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Truffle

The

Hunter

From top: Giulio and his hunting dog head out for a truffle hunt. Truffles resemble the chocolates we often think of when we hear the word truffle. Eda is eager to start a hunt. Truffles are a decadent and expensive topping used in many dishes.

60 ▶ fall 2013

“It ’s like working every day for anyone else, but I don’t have to take the car.”

hands dirty as you unearth these culinary diamonds. Truffles are found everywhere, from Oregon to Africa to Giulio’s home in Italy. They grow just a few inches beneath the earth’s surface, living off the nutrients provided by nearby tree roots. They vary in size, between that of a pea and that of an orange, and look a lot like the chocolates we usually think of when we hear the word truffle. In the culinary world, truffles are a treasure because of their tantalizing smells, which range from nutty to garlic-infused, and their characteristically indescribable flavors—even truffle experts like Giulio admit that they can’t accurately explain them. Before becoming a truffle hunter, Giulio owned a bed and breakfast in Tuscany that catered to middle-class tourists. But in 2000, the poor state of the economy threw him into a financial slump, and he decided it was time for something new. The opportunity to shift paths arose when Giulio joined a truffle hunt and was drawn to this art—not because of the thrilling search for $600-per-pound treasures but because of “the beautiful feeling that was created between the truffle hunter and his dog.” This

From top: photos by tavallai, Bonjwing Lee, and Giulio Benuzzi

He signs all his emails “Giulio, the Truffle Hunter,” and with good reason: everything Giulio Benuzzi touches is infused with his passion for truffles—the fungi, not the chocolates. His deep-rooted connection with these rare subterranean fungi has influenced his Italian lifestyle, his career, his paintings, and his art. And when he talks about truffles, you can’t help but imagine the surge of excitement that will come from trekking through the forest and getting your

From top: photos by Giulio Benuzzi, Bonjwing Lee, Giulio Benuzzi, and Jocelyn & Cathy

Giulio Benuzzi has dedicated his life to truffles, relatives of the mushroom, that sell for approximately $600 per pound due to their tantalizing smells and luxurious flavors.

connection inspired Giulio to find his own hunting dog and become a full-time truffle hunter—making his living by selling valuable truffles and leading tour groups on unique “truffle experiences.” Giulio and his dog, Eda, hunt for truffles in a forest near their home six days a week. Giulio gives all his success in finding these truffles to Eda. “Every day, she finds a new truffle for me because she’s really a champion,” he boasts. But apart from working side by side with man’s best friend, Giulio is convinced that his job is like any other. “It’s like working every day for anyone else, but I don’t have to take the car”—he just walks right outside his home and into the forest with Eda. Giulio’s truffle tours bring visitors from all four corners of the globe to the Truffle House in Tuscany, where Giulio’s passion rubs off on anyone who hears him talk about these fungi in his thick Italian accent. At the Truffle House, visitors learn how truffles grow, go on a truffle hunt, and then indulge in a truffle tasting. When they come, Giulio says he tries “to give them 10 stars,” creating an experience “that guests will keep in their memory all their life.” Giulio’s customers are probably most surprised by the physical demands of the truffle hunt. It starts out as a casual walk, as Giulio and Eda lead their guests through the Tuscan forest. But when Eda catches a truffle’s scent, she dashes through the trees without warning, sending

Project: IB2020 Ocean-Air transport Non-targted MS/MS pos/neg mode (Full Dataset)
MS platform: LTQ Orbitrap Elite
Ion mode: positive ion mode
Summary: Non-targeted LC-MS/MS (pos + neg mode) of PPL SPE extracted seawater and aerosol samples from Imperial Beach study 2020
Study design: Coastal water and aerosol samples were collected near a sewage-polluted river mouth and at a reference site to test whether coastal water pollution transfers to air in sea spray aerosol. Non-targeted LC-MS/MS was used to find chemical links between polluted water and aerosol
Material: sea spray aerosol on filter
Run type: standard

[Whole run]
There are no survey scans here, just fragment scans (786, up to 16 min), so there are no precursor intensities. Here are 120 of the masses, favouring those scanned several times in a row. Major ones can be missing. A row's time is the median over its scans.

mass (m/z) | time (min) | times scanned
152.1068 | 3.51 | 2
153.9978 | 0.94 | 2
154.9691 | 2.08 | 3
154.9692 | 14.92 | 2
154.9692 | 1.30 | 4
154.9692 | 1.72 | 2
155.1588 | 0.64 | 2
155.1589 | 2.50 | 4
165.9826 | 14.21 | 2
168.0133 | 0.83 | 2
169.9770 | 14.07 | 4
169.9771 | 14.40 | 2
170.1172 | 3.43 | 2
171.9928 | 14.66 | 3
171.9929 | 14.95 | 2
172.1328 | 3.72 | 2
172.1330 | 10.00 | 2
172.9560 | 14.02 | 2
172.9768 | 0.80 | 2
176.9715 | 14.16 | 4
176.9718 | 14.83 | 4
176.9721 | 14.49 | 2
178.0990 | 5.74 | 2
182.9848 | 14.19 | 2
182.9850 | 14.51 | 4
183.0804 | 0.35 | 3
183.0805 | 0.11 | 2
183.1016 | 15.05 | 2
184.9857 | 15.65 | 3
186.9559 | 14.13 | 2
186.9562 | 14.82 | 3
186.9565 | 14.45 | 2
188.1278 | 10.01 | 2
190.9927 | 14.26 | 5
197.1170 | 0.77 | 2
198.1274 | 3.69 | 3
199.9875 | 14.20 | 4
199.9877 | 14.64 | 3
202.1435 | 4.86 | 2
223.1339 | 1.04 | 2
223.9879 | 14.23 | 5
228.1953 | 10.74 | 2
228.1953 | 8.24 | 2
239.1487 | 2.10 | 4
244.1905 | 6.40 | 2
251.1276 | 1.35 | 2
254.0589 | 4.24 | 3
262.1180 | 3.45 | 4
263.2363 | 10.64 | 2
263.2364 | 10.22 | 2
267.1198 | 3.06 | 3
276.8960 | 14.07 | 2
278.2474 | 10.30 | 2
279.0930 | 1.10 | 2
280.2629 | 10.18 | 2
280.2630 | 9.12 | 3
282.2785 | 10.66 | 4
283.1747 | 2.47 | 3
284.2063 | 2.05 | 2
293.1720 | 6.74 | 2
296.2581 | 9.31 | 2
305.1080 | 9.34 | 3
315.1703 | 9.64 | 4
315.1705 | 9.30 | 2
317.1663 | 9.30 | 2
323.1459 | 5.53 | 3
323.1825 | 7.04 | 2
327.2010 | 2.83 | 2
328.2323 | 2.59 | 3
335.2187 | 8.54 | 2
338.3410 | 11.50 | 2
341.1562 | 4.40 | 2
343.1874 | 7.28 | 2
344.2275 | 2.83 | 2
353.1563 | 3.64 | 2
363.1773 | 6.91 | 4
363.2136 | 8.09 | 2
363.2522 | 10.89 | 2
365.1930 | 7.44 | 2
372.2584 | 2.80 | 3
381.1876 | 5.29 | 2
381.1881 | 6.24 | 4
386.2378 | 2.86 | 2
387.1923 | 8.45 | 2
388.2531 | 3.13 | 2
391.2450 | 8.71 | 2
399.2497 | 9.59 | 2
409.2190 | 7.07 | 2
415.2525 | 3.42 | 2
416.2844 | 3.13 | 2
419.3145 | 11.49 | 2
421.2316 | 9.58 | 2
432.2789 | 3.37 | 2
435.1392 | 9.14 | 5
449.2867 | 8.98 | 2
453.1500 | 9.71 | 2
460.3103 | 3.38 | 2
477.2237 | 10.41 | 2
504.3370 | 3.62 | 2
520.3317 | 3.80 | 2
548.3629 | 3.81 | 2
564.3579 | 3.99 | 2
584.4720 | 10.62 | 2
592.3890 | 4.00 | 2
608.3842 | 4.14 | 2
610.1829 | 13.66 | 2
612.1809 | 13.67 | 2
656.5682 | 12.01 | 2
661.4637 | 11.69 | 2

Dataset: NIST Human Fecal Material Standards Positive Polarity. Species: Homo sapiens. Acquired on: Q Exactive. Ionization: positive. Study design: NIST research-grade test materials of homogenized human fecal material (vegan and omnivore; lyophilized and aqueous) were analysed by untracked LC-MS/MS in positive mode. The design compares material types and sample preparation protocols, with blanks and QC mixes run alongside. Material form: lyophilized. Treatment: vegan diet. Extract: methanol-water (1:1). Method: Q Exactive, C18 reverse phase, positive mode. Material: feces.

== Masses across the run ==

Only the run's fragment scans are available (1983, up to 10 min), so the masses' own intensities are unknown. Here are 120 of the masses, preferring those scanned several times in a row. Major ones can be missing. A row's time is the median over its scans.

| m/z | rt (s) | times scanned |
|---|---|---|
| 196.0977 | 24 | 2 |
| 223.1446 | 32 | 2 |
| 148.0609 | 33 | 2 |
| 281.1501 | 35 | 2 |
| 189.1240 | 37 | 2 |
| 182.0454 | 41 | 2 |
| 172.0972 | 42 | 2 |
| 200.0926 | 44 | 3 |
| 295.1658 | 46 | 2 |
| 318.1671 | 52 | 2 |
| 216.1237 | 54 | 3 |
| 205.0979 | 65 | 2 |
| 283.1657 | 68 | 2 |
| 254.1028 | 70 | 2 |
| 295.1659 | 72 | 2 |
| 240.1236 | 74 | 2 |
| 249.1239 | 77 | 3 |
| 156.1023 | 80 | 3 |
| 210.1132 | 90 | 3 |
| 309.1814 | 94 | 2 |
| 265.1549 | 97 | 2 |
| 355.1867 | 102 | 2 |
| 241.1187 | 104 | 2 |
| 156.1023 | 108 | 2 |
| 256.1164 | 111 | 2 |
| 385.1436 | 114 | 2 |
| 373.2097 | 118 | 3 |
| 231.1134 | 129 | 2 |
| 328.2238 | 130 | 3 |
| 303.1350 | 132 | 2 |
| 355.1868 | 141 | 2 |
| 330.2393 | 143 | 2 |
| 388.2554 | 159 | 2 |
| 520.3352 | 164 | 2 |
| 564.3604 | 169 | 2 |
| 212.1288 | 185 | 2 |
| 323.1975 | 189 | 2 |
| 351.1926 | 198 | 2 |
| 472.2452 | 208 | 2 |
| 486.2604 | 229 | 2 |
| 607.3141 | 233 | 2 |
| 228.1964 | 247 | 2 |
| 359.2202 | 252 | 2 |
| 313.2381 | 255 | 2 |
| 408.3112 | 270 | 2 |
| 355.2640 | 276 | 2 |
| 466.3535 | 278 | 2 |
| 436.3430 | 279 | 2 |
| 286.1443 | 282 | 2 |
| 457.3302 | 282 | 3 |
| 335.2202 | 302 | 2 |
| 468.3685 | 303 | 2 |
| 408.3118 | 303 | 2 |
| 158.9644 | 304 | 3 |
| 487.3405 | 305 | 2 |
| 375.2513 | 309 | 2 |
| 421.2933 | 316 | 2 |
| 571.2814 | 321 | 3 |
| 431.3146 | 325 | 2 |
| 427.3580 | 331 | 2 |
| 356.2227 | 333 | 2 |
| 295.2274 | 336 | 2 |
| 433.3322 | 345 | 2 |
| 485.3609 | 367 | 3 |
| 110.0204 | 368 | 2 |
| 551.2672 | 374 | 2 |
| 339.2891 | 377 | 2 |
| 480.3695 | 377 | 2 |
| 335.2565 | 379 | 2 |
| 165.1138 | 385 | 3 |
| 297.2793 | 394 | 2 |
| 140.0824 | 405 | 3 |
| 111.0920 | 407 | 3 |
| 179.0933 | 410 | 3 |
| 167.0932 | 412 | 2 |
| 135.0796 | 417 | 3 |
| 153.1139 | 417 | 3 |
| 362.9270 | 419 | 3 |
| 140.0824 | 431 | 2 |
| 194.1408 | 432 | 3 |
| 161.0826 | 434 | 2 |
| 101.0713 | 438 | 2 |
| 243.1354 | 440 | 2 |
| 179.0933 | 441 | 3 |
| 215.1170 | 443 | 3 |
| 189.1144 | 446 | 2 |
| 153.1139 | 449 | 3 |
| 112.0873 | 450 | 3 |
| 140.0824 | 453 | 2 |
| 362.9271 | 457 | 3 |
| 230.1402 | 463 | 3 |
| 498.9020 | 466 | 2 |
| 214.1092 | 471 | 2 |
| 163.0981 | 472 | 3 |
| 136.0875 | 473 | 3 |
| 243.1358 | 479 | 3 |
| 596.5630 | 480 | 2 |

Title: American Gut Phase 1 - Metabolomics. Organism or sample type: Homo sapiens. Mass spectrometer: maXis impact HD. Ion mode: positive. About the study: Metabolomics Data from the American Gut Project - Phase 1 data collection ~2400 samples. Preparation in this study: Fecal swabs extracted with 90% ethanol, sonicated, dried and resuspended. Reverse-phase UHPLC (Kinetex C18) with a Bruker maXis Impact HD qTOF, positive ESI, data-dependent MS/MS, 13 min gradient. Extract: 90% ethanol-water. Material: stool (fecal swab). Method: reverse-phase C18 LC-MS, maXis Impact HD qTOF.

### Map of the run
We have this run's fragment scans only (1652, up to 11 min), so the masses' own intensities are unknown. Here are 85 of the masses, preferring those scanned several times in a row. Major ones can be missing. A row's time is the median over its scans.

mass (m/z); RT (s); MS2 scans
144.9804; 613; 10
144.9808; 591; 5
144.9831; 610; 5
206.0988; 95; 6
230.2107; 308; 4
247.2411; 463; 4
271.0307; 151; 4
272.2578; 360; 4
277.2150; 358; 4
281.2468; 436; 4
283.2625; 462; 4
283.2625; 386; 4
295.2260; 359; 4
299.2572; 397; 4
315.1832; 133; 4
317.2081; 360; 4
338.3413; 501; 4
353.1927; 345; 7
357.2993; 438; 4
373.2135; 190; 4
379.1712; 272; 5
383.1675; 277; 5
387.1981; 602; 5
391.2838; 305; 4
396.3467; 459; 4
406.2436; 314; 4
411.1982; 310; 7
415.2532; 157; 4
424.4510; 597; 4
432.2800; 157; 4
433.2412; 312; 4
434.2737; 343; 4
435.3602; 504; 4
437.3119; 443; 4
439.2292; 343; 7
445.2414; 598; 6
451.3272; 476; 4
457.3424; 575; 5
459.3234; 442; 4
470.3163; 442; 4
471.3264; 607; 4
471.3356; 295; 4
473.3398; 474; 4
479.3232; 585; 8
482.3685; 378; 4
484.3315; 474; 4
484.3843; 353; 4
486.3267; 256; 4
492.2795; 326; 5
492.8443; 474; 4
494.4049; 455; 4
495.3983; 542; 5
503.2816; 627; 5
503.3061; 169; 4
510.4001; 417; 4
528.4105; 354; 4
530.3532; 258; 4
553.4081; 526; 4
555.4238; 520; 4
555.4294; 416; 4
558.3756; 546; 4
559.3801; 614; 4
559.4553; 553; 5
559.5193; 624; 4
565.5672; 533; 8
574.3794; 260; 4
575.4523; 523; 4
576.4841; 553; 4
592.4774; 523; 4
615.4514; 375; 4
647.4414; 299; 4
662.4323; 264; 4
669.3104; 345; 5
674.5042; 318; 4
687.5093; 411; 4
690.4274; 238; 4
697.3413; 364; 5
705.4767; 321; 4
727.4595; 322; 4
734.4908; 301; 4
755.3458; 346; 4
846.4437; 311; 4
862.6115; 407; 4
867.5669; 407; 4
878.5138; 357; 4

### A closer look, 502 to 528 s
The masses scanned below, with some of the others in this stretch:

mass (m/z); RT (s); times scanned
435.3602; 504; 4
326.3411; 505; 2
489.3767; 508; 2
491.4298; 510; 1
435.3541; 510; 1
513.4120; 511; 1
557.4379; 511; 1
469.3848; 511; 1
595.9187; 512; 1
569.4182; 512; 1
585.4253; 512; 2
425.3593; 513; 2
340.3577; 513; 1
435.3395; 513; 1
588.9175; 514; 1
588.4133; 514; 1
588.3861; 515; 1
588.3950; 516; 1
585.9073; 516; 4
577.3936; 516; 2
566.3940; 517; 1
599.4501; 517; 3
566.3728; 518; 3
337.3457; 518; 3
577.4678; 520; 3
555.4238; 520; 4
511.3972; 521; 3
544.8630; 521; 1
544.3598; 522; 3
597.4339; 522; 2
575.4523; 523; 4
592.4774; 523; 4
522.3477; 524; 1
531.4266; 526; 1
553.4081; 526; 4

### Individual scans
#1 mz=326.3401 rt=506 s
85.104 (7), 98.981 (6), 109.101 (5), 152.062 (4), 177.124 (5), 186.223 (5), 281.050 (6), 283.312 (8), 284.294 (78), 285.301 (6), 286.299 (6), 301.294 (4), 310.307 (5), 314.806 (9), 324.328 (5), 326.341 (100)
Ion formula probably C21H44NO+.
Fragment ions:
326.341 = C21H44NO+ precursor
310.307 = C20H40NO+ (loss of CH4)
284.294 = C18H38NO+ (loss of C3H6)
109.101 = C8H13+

“Every day, she finds a new truffle for me because she’s really a champion.” Giulio running after her. He must be with Eda the moment she arrives at the truffle’s location so she won’t eat it before the guests get there. With heavy breath, guests watch as Giulio unearths the truffle. This is the payoff, Giulio says, the moment where guests “become excited like little kids.” Not only does Giulio sell truffles and offer truffle tours, but he also paints and writes about them. He explains that his creative energy comes from his moments in the forest. These are the moments that inspire him to create colorful abstract paintings and write poems and fantasies all about truffle hunting. For Giulio, truffle hunting is a near-spiritual experience that fills his soul with inspiration. ▶▶

Not Just in Tuscany If you are looking for a bit of inspiration or adventure, don’t wait until your vacation in Tuscany to participate in a truffle hunt. Truffles grow in France, Croatia, Africa, and the United States, so you can make them a part of your next travel experience. Many truffle hunters and restaurants offer truffle tours, allowing you to get your hands dirty while searching for these buried treasures. But before you go out on the hunt, remember Giulio’s words of advice: “To do hunting, you must love this life.”

www.giuliothetrufflehunter.com

—Rachel Nielsen

“O Sole Mio”—Beniamino Gigli “La Dolce Vita”—The Italian Light Orchestra “Sunrise in Rome”—Italian Restaurant Music

From top: The rare fungi can be transformed into a delectable soup. Truffles sell for around $600 per pound. Giulio congratulates Eda on a job well done.

www.stowawaymag.com ◀ 61


The Truffle Hunter